Strikebound Eastern Airlines, nearly idle while other carriers handled busy Easter weekend traffic, plans to return to federal court today hoping to have its veteran pilots ordered back to work.
As a backstop, the Miami-based carrier also plans to open a school for its first group of newly hired replacement pilots.
Eastern spokeswoman Karen Ceremsak said from 40 to 50 new hires would be in the first class, but she had no details on what their first day would bring.
Meanwhile, Eastern sat out what in years past has been one of its busiest, most profitable weekends.
“Easter was a traditionally heavy weekend for Eastern, but with only one-tenth of our former routes it’s obviously going to be very different” once figures are in and compared to past years, Ceremsak said Sunday.
She said routes from the airline’s Miami hub to the Northeast and from Florida to the Caribbean were the most heavily traveled on past Easter weekends, “and of course they’re not running them now.”
Under orders from the 11th U.S. Circuit Court of Appeals, U.S. District Judge Edward Davis scheduled new hearings in Miami to determine whether the 3-week-old walkout by Eastern’s 3,600 pilots is a sympathy strike, as the pilots claim, or is a separate strike seekings its own aims, as Eastern management contends.
Eastern asked a panel from the appeals court, meeting last week in Tallahassee, Fla., to overturn Davis’ earlier ruling that let the Air Line Pilots Assn. honor picket lines set up March 4 by Eastern’s machinists union.
ALPA claims the Railway Labor Act of 1926 gives its members the right to show sympathy for the striking machinists. The appeals court agreed, but added that “a claim of a sympathy strike cannot be used as a pretext to shield conduct that otherwise would be a clear violation of the Railway Labor Act.”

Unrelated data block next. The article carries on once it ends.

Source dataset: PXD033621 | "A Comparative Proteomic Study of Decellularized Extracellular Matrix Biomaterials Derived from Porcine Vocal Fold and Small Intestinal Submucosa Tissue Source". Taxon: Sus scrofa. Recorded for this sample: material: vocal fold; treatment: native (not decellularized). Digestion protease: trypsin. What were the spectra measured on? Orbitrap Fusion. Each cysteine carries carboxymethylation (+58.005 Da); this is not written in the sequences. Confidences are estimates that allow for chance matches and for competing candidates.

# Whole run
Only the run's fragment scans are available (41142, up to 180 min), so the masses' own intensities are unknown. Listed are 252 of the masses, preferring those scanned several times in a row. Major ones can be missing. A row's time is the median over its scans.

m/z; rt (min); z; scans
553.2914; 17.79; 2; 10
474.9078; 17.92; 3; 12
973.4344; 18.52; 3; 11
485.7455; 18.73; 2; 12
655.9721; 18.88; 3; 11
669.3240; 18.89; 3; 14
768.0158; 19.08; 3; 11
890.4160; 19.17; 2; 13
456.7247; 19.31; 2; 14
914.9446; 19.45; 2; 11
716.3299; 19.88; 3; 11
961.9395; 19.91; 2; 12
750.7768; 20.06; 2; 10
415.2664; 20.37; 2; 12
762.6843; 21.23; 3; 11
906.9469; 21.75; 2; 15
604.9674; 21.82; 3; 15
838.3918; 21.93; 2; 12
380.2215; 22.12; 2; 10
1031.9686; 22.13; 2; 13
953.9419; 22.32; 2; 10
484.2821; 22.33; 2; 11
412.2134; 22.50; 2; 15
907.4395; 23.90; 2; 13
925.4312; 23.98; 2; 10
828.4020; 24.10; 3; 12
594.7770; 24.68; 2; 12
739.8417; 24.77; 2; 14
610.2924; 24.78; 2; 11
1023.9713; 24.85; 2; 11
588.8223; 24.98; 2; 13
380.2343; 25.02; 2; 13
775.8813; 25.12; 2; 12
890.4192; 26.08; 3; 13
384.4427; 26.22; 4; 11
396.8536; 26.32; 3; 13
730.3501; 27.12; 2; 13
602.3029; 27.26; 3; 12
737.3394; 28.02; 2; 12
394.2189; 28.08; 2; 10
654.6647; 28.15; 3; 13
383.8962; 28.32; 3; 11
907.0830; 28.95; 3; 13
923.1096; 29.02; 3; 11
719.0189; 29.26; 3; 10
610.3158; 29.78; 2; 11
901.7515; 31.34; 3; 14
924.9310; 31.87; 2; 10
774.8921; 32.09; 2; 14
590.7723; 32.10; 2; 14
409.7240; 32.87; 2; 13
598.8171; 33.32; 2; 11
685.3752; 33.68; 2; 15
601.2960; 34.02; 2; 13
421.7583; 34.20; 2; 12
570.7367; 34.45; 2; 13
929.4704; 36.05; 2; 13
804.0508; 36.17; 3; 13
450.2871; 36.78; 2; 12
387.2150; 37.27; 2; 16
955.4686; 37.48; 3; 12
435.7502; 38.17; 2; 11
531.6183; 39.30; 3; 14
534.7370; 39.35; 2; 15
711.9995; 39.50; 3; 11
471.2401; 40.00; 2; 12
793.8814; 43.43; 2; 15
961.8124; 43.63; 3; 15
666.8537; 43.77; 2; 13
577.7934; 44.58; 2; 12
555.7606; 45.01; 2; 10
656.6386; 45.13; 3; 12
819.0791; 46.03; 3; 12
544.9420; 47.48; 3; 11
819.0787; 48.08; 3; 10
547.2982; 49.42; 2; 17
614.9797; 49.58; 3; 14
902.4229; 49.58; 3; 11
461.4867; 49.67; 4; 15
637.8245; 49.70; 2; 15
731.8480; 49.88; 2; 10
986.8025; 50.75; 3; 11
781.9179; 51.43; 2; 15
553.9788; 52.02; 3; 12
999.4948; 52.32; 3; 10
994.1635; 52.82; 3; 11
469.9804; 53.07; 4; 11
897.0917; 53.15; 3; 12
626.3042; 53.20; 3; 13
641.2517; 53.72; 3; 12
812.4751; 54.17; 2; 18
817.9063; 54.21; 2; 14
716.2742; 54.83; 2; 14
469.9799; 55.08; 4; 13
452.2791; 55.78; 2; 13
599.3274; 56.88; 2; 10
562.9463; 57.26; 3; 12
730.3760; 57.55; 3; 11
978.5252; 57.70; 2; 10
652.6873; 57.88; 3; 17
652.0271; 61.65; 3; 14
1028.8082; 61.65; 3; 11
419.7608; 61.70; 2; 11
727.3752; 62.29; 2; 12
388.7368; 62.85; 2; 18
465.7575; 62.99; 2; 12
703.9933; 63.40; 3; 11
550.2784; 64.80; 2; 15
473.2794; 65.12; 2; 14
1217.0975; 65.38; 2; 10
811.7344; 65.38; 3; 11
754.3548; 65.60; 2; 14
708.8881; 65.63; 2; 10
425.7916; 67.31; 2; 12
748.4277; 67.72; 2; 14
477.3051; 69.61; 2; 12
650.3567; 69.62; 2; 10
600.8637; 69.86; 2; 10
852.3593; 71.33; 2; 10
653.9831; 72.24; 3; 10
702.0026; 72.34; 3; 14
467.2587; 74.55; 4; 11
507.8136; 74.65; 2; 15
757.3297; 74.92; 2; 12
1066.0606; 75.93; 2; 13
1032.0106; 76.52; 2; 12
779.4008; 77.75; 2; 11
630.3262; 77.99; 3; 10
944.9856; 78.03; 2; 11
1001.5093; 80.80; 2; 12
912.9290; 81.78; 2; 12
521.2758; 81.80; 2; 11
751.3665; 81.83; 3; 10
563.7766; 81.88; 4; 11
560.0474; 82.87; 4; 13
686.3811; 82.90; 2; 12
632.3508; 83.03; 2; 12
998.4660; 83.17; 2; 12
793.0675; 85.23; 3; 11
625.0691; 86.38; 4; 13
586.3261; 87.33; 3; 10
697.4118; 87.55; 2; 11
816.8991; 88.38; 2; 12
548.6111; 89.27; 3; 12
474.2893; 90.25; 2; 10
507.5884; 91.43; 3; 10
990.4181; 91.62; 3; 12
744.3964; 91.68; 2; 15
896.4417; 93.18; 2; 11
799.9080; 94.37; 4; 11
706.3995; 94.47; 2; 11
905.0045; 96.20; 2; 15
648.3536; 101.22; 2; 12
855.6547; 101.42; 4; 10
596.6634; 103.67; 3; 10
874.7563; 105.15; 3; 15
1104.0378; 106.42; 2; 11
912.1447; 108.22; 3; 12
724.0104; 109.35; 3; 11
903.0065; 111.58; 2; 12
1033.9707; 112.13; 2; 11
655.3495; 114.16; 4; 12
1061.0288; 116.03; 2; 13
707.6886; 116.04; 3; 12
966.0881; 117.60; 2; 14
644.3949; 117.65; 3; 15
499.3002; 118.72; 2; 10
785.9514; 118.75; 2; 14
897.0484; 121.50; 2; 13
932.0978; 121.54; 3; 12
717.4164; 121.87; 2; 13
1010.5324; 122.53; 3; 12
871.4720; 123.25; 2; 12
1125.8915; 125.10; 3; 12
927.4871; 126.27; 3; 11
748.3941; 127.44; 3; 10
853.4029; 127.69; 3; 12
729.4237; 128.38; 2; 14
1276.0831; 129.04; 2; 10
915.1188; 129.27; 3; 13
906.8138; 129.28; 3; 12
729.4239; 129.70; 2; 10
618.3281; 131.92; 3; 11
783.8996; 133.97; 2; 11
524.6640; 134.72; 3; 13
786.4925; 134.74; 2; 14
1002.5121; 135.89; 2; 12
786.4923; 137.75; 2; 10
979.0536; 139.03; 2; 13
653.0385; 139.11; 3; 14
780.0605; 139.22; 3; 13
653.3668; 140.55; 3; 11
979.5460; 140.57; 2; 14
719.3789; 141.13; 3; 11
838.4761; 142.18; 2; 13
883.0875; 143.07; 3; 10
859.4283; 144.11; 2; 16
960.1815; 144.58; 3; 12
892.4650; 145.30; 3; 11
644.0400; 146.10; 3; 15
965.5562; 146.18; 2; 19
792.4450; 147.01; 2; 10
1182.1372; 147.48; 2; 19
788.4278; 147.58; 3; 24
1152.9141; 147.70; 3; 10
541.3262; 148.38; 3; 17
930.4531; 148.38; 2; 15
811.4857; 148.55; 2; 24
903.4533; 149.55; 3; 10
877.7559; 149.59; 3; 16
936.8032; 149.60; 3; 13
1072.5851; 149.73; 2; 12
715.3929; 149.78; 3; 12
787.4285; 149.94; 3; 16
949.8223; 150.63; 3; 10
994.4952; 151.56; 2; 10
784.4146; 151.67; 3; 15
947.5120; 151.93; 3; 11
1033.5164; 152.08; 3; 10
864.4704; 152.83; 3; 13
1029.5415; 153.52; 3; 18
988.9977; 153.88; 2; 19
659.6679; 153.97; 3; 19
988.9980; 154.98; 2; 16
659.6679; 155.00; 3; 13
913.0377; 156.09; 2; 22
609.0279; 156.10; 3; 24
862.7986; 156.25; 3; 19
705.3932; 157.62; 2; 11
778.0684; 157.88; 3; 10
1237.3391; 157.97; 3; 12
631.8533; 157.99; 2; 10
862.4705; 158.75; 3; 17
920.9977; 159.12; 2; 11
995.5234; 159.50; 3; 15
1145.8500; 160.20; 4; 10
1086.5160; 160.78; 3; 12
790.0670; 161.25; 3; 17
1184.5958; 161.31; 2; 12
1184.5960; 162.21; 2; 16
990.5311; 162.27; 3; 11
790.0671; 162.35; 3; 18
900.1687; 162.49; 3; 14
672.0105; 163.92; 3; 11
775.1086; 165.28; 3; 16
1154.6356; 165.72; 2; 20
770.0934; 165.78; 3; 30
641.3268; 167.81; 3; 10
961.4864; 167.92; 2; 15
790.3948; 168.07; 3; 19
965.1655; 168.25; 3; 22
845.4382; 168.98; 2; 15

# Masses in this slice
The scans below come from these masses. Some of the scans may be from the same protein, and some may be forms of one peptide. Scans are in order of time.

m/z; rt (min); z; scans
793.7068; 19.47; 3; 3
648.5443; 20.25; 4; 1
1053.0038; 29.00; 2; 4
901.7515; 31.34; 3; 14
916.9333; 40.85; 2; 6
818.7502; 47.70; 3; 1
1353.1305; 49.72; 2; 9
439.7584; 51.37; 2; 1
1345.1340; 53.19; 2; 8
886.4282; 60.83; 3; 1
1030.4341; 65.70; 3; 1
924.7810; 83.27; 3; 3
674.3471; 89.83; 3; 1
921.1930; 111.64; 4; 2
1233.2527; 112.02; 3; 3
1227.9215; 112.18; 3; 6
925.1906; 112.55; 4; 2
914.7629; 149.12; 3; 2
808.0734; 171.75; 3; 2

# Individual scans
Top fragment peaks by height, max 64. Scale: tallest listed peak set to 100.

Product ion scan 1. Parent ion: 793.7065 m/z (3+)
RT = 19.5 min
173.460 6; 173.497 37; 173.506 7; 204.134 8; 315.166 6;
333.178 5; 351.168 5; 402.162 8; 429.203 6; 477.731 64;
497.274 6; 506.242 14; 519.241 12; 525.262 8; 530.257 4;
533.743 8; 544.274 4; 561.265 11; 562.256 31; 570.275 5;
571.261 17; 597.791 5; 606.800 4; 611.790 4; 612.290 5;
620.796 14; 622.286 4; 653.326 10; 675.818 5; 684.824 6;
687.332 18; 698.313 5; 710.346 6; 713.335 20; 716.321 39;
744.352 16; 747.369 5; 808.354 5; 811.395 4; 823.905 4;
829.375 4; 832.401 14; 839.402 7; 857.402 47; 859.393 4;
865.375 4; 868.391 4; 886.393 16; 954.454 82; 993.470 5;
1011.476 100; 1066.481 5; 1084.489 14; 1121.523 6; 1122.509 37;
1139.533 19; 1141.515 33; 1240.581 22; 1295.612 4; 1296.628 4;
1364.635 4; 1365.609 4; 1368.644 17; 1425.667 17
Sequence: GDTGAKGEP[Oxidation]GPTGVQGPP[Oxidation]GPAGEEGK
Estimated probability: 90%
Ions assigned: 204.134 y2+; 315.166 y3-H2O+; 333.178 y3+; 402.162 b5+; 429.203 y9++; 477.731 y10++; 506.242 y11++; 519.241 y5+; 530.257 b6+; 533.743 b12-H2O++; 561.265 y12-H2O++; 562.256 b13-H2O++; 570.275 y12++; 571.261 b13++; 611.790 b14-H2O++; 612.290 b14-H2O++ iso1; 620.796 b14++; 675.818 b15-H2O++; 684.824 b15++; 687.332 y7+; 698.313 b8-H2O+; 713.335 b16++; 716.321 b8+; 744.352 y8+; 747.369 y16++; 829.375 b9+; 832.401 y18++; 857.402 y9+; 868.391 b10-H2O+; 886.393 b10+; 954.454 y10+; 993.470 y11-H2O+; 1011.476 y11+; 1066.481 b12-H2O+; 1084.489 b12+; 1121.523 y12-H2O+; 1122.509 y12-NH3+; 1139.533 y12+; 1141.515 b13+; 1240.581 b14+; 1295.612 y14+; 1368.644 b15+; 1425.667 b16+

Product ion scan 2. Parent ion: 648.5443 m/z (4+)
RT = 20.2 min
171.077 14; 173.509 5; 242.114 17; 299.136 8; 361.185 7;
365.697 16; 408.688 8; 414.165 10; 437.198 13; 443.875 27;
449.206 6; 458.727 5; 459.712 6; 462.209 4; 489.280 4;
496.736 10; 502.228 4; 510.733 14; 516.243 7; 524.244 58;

The Friday ruling called on Davis to report back to the appeals court after his hearings on the issue.
Eastern said that if Davis finds that ALPA members stayed off the job primarily to pursue their own bargaining objectives, “the court would be expected to order them back to work.”
Eastern Airlines pilots also said Sunday that the carrier’s Northeast shuttle is losing $2,000 a flight and that it took off last week with as few as three passengers aboard.
“Eastern is losing $2,000 per flight, which means it would be cheaper for the company to buy their customers tickets on the Pan Am shuttle and keep their aircraft grounded,” the pilots said.
“It is obvious that the crucial business traveler intends to avoid flying Eastern until the strike is ended by a settlement with the unions or until the company is sold,” the union chided.
Robin Matell, Eastern spokesman, dismissed the claims as pilot propaganda.
“It’s a ridiculous statement. There’s no truth to it whatever,” Matell said. “I can assure you the loads were substantially much heavier than what the pilots are claiming.”